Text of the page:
Rose Garden Arena
August 15, 2011
Sometimes reality just won't do; that's where Sade comes in. There are rare living figures in music that have built such mystery around themselves, they're more a concept than a person (think: Prince). Sade Adu is one of those artists. Shattering the mythical aura this reclusive Nigerian-British chanteuse possesses, she and her eponymous band stepped onstage at the Rose Garden, delivering two hours of rhythmic soul-pop enhanced by seductive, otherworldly video projections.
Just now hitting the road in support of Sade's platinum 2010 album Soldier of Love, the group kicked things off with the record's punchy title track. Alluring, adorned in black and tiptoe-strutting across the stage, Adu was in fine voice and focused throughout. A technically locked-down, tightly orchestrated revue of her three-decade catalog, the show's strongest moments were revealed in favorites, from the subtle, elegant "Your Love is King" and the sax-driven "Smooth Operator" to passionate torch songs like "Is it a Crime" (a standing ovation-garnering highlight) and the pained yet resolute "Jezebel."
Belting it out and armed with dazzling staging and production, Adu gave ticketholders their money's worth. And in a move seemingly aimed at showing her at her most relaxed and "normal," a video was shown during the new song "Skin" depicting the singer with her hair down, frolicking through a field of flowers, relaxed, and smiling. It was an unexpectedly revealing glimpse that dispensed of the glamour and exposed another side to her.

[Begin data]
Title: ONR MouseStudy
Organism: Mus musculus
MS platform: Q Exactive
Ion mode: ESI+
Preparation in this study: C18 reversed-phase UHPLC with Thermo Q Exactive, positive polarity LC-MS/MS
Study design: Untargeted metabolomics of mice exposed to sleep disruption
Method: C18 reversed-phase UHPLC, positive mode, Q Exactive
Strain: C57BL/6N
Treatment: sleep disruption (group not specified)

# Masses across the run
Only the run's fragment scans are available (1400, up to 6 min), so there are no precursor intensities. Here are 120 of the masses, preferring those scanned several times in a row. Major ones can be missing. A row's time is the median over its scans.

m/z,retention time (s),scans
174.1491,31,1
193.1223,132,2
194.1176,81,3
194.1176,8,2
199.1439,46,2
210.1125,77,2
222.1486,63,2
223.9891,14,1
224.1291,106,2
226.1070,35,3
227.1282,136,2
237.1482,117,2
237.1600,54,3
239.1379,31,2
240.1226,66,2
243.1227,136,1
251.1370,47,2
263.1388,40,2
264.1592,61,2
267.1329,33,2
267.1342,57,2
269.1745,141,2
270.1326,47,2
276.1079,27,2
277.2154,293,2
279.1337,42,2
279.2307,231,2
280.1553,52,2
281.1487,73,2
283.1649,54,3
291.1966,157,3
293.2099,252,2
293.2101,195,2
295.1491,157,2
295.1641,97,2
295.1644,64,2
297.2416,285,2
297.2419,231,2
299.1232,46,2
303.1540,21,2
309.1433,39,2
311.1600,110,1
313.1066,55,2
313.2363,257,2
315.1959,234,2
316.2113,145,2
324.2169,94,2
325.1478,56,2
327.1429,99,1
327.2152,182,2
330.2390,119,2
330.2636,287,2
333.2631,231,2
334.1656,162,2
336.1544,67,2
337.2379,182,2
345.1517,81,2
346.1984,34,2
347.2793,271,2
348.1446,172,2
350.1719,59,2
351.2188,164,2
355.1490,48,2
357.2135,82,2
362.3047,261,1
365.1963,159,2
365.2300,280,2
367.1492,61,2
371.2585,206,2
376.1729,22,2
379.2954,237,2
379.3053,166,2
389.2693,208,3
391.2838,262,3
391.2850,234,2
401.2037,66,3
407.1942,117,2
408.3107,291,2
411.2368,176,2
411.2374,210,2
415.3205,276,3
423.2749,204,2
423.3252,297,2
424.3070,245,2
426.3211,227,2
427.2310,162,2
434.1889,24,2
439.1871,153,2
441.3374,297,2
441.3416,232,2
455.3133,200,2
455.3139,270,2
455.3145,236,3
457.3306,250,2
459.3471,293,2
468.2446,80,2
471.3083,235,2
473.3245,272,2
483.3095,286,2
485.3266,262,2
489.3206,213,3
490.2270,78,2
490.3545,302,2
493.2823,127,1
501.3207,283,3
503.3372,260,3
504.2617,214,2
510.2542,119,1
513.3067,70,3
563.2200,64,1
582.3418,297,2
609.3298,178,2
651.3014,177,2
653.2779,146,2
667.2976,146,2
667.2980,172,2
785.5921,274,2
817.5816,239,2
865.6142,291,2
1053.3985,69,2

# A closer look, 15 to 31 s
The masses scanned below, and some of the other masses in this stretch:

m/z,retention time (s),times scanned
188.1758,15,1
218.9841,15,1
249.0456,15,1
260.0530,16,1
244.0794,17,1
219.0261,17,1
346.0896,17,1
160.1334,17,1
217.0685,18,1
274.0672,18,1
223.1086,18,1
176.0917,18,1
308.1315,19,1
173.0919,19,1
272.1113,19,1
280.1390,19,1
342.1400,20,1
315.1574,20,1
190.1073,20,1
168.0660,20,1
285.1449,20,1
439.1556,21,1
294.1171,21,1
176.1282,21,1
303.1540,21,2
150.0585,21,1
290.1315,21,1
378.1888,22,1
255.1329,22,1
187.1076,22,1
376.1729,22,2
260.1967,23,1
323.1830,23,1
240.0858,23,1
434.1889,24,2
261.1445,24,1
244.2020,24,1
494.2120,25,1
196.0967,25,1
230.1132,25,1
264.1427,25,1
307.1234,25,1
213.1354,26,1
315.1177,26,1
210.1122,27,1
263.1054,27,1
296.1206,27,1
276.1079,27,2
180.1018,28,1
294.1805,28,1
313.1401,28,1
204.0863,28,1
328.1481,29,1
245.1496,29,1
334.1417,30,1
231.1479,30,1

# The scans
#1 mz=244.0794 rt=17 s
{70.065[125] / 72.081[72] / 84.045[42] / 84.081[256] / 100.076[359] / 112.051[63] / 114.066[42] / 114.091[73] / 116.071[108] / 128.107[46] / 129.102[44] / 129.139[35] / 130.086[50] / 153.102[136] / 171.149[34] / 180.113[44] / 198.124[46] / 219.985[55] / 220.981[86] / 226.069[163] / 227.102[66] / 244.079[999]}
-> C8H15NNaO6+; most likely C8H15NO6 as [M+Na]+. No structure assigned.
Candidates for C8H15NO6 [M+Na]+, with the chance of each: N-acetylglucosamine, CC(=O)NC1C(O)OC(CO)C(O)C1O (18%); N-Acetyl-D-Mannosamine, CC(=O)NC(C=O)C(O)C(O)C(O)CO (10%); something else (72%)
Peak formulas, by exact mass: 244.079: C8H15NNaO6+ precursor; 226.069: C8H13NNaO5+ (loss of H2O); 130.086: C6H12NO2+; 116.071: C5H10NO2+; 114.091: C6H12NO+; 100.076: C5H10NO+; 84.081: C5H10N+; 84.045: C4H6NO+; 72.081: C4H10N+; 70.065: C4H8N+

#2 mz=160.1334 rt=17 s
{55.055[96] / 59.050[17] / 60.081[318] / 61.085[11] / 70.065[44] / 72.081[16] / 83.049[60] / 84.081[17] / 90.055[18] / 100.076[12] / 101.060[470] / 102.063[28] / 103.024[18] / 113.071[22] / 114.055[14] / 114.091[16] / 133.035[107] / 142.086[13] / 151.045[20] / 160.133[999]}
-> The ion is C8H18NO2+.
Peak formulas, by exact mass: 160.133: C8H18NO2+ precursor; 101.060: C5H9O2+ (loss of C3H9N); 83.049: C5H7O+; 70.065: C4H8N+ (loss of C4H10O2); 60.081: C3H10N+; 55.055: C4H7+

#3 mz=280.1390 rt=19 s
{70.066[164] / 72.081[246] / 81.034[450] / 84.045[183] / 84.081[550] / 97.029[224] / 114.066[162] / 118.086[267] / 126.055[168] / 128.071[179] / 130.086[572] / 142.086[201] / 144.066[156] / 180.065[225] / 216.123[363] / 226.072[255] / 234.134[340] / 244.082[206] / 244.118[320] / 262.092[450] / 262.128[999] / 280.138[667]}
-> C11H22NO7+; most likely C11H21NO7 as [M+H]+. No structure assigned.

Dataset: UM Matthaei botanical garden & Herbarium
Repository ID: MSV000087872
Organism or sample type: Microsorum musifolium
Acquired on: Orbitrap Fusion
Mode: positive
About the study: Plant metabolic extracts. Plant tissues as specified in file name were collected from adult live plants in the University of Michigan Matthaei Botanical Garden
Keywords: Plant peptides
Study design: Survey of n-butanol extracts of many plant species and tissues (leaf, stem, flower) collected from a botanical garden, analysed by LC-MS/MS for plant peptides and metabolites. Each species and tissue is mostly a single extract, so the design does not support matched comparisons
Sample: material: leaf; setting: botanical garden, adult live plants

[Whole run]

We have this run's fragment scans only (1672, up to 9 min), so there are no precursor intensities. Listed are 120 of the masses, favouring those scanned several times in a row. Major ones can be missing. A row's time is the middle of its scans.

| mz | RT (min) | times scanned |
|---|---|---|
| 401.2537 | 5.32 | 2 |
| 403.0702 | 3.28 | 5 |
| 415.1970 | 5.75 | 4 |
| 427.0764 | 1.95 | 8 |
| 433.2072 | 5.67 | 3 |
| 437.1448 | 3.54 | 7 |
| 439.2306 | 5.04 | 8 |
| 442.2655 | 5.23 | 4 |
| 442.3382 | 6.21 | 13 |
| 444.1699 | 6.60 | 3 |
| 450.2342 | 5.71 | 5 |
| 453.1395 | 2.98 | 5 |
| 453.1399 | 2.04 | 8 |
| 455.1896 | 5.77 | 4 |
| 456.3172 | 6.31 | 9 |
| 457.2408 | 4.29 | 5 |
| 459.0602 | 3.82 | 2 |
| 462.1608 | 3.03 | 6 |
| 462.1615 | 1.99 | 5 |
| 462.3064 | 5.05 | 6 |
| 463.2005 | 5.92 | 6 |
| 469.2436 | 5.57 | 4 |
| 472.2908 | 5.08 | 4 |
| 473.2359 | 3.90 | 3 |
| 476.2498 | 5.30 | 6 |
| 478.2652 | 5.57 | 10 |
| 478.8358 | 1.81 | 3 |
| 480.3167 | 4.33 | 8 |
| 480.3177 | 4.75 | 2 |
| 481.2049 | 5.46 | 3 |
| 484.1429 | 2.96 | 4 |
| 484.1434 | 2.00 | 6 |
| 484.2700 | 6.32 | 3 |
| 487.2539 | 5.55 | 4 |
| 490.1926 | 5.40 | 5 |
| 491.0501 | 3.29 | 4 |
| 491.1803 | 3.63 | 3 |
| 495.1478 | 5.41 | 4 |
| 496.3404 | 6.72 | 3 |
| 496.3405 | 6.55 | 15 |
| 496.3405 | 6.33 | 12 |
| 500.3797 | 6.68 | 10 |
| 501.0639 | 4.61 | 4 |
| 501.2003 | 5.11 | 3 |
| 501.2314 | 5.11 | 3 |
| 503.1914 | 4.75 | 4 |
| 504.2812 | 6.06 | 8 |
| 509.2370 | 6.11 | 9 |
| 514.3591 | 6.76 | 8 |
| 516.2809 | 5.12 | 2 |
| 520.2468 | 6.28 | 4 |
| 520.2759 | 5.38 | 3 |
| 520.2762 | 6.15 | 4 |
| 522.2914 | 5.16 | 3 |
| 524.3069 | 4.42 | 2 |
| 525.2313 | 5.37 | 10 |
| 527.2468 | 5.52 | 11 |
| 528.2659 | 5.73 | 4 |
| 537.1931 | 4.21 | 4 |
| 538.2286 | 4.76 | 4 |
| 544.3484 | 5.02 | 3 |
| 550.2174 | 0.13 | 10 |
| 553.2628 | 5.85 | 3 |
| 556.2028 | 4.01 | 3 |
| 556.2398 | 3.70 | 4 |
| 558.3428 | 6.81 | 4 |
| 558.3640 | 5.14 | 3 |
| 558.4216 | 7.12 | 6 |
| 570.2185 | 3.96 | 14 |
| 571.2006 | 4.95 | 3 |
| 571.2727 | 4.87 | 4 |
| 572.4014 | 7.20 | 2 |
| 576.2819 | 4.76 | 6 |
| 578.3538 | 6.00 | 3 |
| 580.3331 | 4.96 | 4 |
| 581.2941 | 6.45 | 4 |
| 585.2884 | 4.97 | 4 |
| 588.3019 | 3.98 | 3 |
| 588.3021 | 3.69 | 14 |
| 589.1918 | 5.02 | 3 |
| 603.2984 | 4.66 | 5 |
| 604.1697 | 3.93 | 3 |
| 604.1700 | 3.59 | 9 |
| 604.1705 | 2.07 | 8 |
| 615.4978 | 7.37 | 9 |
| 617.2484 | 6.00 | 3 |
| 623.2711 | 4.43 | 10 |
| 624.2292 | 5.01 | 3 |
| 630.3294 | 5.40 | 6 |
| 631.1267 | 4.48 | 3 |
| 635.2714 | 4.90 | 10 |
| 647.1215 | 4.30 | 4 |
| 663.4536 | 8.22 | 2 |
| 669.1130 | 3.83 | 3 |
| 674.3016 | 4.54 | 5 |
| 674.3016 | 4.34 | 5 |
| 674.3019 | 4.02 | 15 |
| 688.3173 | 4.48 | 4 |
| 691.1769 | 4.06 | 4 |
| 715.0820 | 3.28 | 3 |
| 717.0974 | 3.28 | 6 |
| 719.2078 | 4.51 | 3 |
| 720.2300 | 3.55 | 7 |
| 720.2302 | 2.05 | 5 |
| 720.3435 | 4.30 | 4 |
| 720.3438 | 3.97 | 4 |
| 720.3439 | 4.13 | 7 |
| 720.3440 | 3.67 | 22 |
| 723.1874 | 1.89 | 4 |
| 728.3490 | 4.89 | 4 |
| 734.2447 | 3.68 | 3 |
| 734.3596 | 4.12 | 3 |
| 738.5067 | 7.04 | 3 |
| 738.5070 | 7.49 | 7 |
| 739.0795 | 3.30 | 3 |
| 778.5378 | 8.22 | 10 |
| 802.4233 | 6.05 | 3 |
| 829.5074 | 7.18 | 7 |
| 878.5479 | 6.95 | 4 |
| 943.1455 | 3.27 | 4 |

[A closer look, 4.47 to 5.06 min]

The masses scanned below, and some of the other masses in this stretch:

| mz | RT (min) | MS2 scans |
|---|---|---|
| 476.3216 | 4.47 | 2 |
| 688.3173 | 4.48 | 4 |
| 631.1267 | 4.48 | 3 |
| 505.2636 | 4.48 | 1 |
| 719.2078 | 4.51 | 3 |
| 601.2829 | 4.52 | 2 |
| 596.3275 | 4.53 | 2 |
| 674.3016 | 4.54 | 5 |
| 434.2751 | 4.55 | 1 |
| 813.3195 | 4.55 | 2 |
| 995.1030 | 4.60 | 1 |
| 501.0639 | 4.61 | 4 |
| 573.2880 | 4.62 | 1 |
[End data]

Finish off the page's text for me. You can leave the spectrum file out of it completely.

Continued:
On the downside, there were a few obscure songs performed that were more memorable for the glitzy special effects that accompanied them than the actual music. A valid criticism of Sade's catalog is that it tends to spring from a bit of a slow, monochromatic smooth jazz well, and the energy flagged at times. However, when the drums, horns, and keyboards surged, Adu soared skyward, as on the percolating "Paradise," and during "The Sweetest Taboo," when some fans made a point of rushing to the aisles and dancing.
Ethereal yet humanized, intimate yet distant, by the time Adu sent "No Ordinary Love" cascading over the audience, all in attendance had been transported to her sophisticated, timeless world.
Modern R&B hitmaker John Legend gamely filled the opening act slot with a crowd-pleasing yet unchallenging mix of piano-driven, Top 40-ready tunes that split the difference between Luther Vandross and Marvin Gaye, which sounds better than it actually was. Legend's a photogenic, lively young artist with class, but some growth is needed. He's got the horn section and the backing singers, but what he really needs is a little James Brown.